Can the new director show us how the Twins stadium brought “hundreds of jobs and millions of dollars” to subcontractors in our Black community?
That question mark reflects the debate and sharp exchange in this newspaper between Booker Hodges in his H.I.T. column and the COBC/AALS (Coalition of Black Churches/African American Leadership Summit).
Included in the exchange was reference by the COBC/AALS to the hiring compliance of African American community contractors and workers in the construction of the Twins stadium.
On April 6, the mayor announced that Velma Korbel, Minnesota Department of Human Rights director, would accept the appointment as the next director of the Minneapolis Civil Rights Department (the sixth under Rybak). We urge her to release the Twins stadium hiring compliance figures so we can all be one big happy community family again.
From this debate, can we assume that one of outgoing director Michael Jordan’s last acts must have been to release copies of the two-year monitoring report on the Twins stadium to the COBC/AALS, and thus to the Minneapolis City Council and the Office of the Mayor as well?
We ask because COBC/AALS reported last week in this newspaper that they worked to successfully negotiate with Mortensen Construction to obtain “hundreds of jobs and millions of dollars” for subcontractors and workers in our community.
I’m sure when the new civil rights director releases the report, the debate will end as she clears up how it was done, who did it, and who certified its numbers, not to mention laying to rest the rumor that the department, contrary to law, delegated the compliance report to Mortensen despite the grant of $100,000 to do the study itself. This will answer the naysayers.
How did Mortensen deal with the difficulty of finding qualified minority subcontractors and workers for both the Twins stadium and the Gophers stadium? This knowledge can ensure that there will be qualified Black contractors and workers for the just-announced “biggest highway-construction season in MnDOT history” of “283 construction projects totaling $1.3 billion.”
This will enable the African American community to sing “Happy days are here again.” I look forward to reading the hiring compliance reports on these projects as well.
I appealed to our two African American state representatives to obtain from the University of Minnesota their audited and certified figures with respect to the Gophers stadium (in my November 4, 2009 column). Even though that has not happened yet, we assume such a certification will take place soon. See also my 2010 column of Jan. 13, and my 2009 columns of Feb. 18 (which lists eight other columns), Feb. 25 and Nov. 4.
The praise of Mortensen’s success bringing jobs and contracts to African Americans made by the COBC/AALS at the Minneapolis Public School Board meeting on April 6 must mean the figures for both the Gophers’ and Twins’ stadiums have been audited, authenticated, and certified. Doesn’t their praise mean that the COBC/AALS has in its possession the documentation of the Mortensen diversity compliance success that they praise?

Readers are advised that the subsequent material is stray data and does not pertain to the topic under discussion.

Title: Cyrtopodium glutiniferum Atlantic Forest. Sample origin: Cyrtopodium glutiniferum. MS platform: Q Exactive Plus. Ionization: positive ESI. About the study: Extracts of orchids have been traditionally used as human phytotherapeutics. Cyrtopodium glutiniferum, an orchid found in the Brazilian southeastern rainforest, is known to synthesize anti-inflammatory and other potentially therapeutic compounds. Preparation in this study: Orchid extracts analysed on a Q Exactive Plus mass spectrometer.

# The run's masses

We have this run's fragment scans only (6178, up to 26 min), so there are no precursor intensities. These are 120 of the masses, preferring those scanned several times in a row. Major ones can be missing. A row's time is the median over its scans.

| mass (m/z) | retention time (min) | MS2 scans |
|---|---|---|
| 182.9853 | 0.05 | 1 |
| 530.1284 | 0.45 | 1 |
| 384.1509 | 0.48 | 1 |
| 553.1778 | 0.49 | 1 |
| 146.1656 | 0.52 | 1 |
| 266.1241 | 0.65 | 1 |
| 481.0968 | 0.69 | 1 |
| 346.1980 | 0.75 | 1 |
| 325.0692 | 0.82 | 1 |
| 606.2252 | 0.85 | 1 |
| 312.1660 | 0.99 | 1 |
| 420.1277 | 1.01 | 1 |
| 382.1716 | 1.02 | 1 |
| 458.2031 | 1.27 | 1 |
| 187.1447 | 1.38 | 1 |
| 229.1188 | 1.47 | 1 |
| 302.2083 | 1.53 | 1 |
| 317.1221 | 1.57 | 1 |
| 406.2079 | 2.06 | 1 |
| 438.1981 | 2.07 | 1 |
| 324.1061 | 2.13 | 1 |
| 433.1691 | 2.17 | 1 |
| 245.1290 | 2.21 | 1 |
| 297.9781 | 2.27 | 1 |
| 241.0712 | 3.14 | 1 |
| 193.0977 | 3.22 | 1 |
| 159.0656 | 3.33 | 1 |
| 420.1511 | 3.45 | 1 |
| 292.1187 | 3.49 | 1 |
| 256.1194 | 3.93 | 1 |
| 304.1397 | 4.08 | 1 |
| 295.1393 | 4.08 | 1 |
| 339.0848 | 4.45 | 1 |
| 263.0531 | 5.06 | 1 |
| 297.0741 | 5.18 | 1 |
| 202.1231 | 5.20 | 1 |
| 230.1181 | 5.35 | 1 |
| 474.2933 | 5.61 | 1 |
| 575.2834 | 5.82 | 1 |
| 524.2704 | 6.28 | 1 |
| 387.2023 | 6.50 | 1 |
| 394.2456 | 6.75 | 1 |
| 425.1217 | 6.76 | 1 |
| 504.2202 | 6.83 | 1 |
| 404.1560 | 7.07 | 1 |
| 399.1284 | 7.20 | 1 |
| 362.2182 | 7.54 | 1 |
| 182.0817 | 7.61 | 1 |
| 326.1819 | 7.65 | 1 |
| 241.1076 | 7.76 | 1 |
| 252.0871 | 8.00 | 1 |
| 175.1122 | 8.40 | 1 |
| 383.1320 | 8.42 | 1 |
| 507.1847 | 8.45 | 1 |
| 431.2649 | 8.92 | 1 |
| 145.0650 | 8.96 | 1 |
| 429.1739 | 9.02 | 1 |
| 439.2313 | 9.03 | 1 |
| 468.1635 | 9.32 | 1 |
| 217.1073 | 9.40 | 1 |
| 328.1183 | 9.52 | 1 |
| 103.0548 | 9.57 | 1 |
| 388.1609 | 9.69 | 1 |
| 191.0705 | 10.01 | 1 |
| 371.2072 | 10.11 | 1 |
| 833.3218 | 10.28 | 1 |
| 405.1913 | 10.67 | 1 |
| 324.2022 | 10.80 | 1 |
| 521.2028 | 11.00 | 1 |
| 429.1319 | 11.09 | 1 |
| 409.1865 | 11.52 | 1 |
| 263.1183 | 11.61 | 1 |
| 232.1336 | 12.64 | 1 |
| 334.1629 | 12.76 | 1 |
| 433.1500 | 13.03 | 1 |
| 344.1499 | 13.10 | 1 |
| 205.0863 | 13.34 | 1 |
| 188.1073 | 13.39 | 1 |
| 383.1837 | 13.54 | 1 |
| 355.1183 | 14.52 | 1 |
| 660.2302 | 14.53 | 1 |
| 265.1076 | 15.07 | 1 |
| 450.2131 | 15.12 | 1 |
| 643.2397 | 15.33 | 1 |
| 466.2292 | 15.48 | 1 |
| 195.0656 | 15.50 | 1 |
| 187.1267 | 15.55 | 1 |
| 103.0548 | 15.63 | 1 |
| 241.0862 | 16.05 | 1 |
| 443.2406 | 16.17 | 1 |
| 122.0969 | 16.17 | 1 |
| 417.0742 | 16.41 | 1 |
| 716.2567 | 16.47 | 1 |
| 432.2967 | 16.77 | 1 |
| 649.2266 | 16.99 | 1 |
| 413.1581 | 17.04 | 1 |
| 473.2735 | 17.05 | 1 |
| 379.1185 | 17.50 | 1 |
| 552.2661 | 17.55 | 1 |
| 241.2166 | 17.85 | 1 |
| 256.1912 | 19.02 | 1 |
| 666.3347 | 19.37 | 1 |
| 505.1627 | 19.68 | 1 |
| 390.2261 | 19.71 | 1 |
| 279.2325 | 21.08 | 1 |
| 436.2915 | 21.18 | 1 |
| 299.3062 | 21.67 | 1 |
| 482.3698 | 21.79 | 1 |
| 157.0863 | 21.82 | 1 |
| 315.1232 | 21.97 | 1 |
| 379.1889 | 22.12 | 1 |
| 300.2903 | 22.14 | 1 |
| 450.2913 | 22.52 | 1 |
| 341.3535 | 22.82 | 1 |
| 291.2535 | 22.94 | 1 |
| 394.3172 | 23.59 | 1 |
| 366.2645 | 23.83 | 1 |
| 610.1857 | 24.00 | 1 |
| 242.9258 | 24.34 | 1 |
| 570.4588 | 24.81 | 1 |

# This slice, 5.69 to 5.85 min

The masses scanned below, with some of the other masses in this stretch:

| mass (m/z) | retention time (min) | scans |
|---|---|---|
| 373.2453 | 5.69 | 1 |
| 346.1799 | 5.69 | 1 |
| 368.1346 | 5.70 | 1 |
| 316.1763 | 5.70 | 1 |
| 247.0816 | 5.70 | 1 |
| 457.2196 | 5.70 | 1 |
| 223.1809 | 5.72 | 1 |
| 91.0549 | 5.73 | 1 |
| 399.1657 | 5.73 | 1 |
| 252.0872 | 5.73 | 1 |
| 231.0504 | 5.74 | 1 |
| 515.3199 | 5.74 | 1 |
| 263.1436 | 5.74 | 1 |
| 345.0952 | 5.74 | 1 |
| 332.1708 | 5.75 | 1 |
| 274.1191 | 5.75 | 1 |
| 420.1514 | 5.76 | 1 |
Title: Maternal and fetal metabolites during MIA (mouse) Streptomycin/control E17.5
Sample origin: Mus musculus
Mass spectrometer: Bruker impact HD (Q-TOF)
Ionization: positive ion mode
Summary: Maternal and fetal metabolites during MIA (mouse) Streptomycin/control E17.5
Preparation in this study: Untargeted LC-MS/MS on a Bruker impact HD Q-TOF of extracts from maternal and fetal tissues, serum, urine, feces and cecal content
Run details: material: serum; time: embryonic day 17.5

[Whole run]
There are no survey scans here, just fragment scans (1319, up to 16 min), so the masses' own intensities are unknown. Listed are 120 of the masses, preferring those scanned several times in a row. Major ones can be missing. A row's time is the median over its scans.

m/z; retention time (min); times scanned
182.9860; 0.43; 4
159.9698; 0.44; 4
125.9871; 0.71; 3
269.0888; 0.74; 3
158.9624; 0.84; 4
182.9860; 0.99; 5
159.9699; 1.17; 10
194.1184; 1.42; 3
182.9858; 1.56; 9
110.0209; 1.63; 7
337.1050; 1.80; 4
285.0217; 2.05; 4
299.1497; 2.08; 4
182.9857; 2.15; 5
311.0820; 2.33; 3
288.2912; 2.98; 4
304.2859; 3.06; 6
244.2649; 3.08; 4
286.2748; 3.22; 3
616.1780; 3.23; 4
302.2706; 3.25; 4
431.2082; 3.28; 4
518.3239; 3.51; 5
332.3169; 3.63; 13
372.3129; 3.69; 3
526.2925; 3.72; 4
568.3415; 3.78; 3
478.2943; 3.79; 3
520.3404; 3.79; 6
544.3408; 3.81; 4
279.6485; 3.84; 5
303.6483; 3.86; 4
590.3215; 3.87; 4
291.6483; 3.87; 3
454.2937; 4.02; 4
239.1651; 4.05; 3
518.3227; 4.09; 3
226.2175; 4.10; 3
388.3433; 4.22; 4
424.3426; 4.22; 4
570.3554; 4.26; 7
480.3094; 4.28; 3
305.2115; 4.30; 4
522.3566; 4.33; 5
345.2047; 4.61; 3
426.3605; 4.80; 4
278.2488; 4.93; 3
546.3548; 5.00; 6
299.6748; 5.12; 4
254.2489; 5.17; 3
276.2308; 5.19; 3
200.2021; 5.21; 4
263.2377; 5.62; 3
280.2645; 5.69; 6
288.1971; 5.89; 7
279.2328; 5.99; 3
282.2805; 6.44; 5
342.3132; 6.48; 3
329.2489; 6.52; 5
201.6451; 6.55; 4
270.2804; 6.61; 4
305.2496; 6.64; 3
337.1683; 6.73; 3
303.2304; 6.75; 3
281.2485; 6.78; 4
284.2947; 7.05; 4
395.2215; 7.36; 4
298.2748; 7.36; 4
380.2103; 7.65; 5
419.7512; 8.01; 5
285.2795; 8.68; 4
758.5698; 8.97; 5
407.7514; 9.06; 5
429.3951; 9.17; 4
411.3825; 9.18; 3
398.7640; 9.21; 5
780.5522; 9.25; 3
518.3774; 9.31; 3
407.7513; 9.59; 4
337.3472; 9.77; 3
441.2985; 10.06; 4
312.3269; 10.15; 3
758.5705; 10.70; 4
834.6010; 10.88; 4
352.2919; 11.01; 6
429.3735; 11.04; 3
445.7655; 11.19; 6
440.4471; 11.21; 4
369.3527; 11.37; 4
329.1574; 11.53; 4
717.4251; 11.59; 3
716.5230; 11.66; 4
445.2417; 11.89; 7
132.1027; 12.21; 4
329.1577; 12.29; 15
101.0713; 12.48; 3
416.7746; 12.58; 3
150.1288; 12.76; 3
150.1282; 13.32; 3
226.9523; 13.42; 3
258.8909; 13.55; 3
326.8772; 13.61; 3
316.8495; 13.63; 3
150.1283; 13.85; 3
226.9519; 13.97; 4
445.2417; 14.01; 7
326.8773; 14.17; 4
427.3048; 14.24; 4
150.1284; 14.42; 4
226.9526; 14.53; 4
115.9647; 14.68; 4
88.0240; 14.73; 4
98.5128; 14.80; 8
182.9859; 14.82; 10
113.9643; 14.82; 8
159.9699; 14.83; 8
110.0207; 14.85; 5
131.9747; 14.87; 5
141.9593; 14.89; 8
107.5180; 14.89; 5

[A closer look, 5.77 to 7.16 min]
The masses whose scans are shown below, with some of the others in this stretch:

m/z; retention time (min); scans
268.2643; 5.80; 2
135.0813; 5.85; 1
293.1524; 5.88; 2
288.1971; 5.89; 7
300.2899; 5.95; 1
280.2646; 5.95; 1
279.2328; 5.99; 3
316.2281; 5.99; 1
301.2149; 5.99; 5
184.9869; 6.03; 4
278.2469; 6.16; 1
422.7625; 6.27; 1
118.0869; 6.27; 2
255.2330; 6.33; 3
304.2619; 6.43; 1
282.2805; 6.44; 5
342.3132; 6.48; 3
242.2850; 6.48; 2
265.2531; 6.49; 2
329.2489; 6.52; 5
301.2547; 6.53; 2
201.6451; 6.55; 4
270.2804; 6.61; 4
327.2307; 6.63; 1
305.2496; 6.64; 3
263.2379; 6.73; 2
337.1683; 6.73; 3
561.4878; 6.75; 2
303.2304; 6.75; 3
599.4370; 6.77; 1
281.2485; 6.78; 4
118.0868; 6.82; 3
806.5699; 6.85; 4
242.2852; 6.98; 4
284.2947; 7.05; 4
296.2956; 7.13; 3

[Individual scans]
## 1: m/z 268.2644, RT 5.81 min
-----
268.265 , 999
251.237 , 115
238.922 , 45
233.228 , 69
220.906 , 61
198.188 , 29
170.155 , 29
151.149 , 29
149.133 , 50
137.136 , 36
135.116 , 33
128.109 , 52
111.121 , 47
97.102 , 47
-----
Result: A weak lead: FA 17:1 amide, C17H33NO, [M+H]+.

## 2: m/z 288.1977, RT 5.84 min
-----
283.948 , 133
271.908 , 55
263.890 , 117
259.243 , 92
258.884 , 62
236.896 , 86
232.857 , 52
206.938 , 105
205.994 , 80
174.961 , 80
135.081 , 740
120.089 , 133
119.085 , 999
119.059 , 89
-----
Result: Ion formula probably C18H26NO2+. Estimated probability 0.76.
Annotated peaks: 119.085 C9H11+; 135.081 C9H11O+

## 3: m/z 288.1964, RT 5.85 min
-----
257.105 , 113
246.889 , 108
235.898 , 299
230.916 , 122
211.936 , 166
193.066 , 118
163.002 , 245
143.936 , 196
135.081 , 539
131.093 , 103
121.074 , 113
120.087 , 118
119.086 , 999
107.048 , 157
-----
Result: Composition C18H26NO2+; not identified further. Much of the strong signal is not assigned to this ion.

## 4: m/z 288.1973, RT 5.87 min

That just makes good sense, my friends. Just think of it: hundreds of jobs and millions of dollars to subcontractors and workers in our community. All that is needed to clear up this debate is to release the report showing when the final figures were given to the Civil Rights Department, who audited them, and who certified the accuracy of such numbers as actual hours for skilled and unskilled labor (as opposed to just the number of days on which they worked).
The report should also document the dollar amount paid to minority subcontractors and the dates these minority contractors were certified by the City of Minneapolis as having submitted their own private audits, as required by law.
How wonderful, in these tough economic times, that at least the Twins stadium provided hundreds of jobs and millions of dollars for contractors and workers in our community. Of course, if the documentation is not in place, there are some serious questions and declarations that must be answered to the African American community that allegedly was a part of this success story.
The Fair Employment Practices Act became law in Minnesota on April 15, 1955 (with significant support of Republicans Al Quie, Luther Youngdahl, and Elmer Andersen, who all became governors). When Nellie Stone Johnson first proposed the Fair Employment Practices Act in the 1940s, Black organizations opposed it (e.g., the NAACP at first tabled it).
Why did Black organizations fight Black economic development and economic opportunity then? Why do some still do so? Look around: Thurgood Marshall said to judge “intent” by the results. We still have poor education, lack of jobs, and poor housing in the inner city.
Welcome aboard, Ms. Korbel.
Ron hosts “Black Focus” on Channel 17, MTN-TV, Sundays, 5-6 pm. Formerly head of key civil rights organizations, including the Minneapolis Civil Rights Commission, he continues his “watchdog” role for Minneapolis. Order his books at www.BeaconOnTheHill.com; hear his readings and read his solution papers and “web log” at www.TheMinneapolisStory.com.